24 June, 2011 10:28
If you’re still using T12 bulbs to light your business, you’re not alone. However, you may be in for a surprise: The magnetic ballasts used to light many of these bulbs are being phased out and many manufacturers have already discontinued their production, meaning that you’ll need to upgrade sooner rather than later.
The technology that lit the first T12 bulbs over 70 years ago remains basically unchanged today, and there are many ways to light your space more efficiently. T8 and T5 systems can give you similar or even better light output and quality of light, all while saving you a substantial amount in energy costs.
There’s probably a good reason that you’ve stuck with your T12’s. Perhaps the lighting scheme you’re using works well and you’ve never needed or wanted to change your fixtures. Maybe you’ve been concerned about the cost of buying new fixtures, or the disruption to business that would result from installing them. One option is to simply replace the ballast and the bulbs, but while you’re already pulling the fixtures apart, it’s worth considering taking one more step that can really help you save on energy costs.
6 June, 2011 05:41
Lately, a great deal of the discussion around improving general lighting has been focused on LED. This focus is certainly not unwarranted, but it may have come at the expense of a few alternative options that may be better suited for certain applications. One of those options is induction lighting. If you’re lighting a commercial or industrial space and looking for a “set it and forget it” way to save energy, induction is definitely worth considering.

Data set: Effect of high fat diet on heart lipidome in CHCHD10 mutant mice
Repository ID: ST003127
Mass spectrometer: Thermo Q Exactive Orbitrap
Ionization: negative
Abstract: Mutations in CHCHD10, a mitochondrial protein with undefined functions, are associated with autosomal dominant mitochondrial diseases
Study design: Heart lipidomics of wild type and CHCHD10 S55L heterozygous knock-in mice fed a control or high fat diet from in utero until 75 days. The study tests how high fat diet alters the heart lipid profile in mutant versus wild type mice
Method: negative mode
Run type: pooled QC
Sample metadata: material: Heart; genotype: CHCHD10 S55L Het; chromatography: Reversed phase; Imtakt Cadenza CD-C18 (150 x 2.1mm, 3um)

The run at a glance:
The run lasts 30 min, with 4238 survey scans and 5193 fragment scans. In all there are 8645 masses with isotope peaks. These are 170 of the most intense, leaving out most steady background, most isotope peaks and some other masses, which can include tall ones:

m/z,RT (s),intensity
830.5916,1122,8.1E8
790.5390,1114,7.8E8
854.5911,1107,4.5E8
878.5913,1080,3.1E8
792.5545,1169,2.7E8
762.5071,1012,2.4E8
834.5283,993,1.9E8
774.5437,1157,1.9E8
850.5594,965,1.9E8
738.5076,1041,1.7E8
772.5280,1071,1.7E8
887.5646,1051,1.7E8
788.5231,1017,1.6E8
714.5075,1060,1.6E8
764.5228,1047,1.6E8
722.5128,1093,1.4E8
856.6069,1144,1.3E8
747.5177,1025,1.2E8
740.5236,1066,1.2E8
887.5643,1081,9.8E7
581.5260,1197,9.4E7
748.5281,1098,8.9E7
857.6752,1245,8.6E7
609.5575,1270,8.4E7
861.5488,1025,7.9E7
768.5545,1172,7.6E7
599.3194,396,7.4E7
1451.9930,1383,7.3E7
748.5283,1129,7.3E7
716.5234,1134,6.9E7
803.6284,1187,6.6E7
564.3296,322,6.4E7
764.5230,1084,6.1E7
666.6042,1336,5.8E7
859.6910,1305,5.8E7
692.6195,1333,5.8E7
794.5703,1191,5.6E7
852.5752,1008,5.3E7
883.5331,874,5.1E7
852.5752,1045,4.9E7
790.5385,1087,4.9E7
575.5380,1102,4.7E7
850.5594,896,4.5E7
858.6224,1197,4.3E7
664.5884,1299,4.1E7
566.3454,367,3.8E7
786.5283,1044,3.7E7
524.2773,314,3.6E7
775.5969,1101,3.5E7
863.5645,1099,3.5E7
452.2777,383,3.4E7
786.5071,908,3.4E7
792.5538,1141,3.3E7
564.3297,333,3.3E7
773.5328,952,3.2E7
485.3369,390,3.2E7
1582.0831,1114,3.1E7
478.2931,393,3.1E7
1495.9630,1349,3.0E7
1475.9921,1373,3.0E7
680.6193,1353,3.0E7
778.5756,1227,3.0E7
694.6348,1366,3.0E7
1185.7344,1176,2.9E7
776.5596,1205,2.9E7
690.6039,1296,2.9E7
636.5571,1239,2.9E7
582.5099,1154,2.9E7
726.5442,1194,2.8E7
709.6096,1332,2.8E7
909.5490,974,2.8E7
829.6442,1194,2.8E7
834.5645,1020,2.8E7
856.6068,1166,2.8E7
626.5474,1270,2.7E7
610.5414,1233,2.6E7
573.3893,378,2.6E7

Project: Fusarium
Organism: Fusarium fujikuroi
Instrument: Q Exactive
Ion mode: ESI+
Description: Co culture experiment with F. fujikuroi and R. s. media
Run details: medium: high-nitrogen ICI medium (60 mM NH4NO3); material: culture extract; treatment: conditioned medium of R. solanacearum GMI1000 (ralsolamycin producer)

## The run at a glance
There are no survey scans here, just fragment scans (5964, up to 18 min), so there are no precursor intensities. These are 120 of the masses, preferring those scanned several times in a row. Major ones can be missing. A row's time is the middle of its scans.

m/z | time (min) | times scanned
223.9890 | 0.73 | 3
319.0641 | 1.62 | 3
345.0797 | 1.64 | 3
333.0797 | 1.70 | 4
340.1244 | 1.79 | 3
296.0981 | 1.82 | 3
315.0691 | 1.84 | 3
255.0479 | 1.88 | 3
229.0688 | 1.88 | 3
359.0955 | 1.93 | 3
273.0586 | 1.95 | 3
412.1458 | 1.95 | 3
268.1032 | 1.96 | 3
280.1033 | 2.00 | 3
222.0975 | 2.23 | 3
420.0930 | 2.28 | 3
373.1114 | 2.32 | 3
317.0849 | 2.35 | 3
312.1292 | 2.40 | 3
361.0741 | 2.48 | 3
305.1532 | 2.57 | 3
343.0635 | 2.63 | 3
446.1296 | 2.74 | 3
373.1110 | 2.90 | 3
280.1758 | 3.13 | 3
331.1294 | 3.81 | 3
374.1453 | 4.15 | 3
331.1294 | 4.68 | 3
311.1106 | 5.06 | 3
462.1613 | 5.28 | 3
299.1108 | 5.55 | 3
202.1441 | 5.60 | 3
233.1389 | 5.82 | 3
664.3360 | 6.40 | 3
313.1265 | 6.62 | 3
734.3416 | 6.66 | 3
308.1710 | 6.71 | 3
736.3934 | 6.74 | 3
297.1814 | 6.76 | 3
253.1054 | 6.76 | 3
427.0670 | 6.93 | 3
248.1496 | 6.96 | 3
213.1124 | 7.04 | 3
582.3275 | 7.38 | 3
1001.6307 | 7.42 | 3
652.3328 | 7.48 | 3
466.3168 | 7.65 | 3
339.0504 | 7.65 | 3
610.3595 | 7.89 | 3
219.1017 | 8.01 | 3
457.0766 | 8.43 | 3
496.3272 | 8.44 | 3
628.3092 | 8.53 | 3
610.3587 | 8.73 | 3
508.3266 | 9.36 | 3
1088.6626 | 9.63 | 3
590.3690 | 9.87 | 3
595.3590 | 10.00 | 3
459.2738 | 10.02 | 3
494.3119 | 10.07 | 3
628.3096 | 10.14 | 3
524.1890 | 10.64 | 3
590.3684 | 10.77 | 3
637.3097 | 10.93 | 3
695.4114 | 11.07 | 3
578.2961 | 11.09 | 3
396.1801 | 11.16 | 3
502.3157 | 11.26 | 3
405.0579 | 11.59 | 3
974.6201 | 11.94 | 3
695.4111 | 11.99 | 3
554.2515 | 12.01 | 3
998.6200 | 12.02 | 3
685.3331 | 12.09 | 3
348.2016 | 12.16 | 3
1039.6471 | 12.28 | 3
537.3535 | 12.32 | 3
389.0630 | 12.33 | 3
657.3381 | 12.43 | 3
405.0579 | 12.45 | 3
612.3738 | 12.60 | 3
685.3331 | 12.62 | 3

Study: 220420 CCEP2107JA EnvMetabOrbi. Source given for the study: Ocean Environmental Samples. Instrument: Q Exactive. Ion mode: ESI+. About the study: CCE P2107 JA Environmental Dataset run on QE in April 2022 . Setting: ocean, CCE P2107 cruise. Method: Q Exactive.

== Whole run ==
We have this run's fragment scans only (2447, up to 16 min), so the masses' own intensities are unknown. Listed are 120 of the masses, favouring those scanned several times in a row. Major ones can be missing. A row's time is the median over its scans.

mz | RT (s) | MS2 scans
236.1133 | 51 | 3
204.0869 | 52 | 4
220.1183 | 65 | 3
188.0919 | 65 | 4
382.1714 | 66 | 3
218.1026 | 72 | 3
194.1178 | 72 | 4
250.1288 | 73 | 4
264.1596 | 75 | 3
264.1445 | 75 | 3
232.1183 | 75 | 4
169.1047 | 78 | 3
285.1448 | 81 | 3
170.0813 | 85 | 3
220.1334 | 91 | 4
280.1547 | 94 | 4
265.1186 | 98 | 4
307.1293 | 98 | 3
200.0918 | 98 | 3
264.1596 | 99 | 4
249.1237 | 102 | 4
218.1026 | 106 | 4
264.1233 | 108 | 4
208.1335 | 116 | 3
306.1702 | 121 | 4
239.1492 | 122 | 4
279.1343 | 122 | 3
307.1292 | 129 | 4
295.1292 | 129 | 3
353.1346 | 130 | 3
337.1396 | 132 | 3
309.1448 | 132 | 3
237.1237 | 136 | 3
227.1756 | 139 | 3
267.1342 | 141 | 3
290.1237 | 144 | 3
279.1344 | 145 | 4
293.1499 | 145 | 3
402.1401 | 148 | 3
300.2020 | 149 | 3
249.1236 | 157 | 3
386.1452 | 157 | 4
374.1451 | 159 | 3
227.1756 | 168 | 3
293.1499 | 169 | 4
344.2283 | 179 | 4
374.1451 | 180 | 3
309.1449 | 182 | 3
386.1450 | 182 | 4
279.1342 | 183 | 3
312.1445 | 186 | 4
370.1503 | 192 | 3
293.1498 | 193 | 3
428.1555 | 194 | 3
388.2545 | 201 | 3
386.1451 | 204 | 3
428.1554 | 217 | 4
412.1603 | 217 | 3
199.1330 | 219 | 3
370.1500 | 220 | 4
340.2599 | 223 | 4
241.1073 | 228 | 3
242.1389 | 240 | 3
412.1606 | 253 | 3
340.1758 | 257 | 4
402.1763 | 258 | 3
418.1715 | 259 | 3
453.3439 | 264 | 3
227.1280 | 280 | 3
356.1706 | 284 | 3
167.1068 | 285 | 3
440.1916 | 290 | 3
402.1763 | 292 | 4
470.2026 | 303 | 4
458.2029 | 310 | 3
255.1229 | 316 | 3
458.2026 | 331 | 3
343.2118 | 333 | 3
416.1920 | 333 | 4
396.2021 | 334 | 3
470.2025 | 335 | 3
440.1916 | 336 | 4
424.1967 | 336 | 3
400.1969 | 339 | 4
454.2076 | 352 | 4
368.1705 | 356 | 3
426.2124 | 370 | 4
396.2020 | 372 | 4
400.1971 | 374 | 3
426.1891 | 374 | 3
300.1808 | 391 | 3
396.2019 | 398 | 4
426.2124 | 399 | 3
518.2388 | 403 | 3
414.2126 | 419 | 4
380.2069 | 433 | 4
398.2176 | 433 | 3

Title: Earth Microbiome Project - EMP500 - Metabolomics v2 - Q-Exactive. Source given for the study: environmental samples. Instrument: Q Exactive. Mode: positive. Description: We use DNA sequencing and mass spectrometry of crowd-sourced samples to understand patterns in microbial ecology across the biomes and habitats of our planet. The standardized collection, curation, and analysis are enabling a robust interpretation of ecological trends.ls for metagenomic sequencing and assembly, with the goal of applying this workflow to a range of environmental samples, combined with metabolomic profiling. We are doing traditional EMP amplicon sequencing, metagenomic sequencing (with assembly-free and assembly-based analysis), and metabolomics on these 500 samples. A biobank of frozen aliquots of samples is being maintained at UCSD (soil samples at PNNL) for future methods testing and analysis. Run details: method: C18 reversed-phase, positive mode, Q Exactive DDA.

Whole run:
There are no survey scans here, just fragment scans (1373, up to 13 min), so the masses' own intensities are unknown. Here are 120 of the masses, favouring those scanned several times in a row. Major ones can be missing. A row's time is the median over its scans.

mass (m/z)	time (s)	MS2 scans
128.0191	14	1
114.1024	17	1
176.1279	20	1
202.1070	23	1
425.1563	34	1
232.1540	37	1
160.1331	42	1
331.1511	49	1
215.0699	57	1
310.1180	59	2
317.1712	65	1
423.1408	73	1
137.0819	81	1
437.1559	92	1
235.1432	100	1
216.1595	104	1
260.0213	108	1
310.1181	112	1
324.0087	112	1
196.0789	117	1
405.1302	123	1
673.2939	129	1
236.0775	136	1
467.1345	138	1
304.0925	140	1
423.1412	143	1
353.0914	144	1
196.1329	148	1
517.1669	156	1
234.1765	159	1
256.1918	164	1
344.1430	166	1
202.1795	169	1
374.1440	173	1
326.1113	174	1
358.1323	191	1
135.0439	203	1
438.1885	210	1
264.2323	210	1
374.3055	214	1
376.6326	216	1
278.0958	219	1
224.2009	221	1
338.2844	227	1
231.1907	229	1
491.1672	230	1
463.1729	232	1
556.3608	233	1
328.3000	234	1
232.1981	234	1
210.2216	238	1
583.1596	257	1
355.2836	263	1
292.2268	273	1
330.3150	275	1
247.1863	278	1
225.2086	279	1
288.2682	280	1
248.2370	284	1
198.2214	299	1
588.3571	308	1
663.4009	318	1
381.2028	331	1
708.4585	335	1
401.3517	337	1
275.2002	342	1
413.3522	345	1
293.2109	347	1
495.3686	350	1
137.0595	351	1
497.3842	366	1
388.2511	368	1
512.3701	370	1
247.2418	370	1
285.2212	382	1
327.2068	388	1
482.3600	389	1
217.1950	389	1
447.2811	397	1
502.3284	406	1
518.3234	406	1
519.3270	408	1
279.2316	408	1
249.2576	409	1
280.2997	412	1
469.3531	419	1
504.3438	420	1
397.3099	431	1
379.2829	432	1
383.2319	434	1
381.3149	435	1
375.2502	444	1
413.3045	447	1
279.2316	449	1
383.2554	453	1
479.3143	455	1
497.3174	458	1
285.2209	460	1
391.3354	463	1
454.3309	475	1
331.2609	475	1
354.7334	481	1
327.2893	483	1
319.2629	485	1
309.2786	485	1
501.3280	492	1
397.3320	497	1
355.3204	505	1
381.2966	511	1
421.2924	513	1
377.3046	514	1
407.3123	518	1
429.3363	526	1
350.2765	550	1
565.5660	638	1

How Induction Works-
Functionally, induction works in a very similar manner to a typical fluorescent bulb. The primary difference is that induction sources do not use electrodes to ignite the lamp. Instead, fluorescent induction bulbs have a large electromagnet, which is usually wrapped around one segment of the bulb. This serves as an induction coil. There is also a pellet of amalgam (composed of solid mercury) inside of the bulb. The induction coil produces a strong magnetic field which travels through the glass and excites the mercury atoms in the amalgam. The mercury atoms emit UV light, which is converted to visible light by the phosphor coating inside of the tube.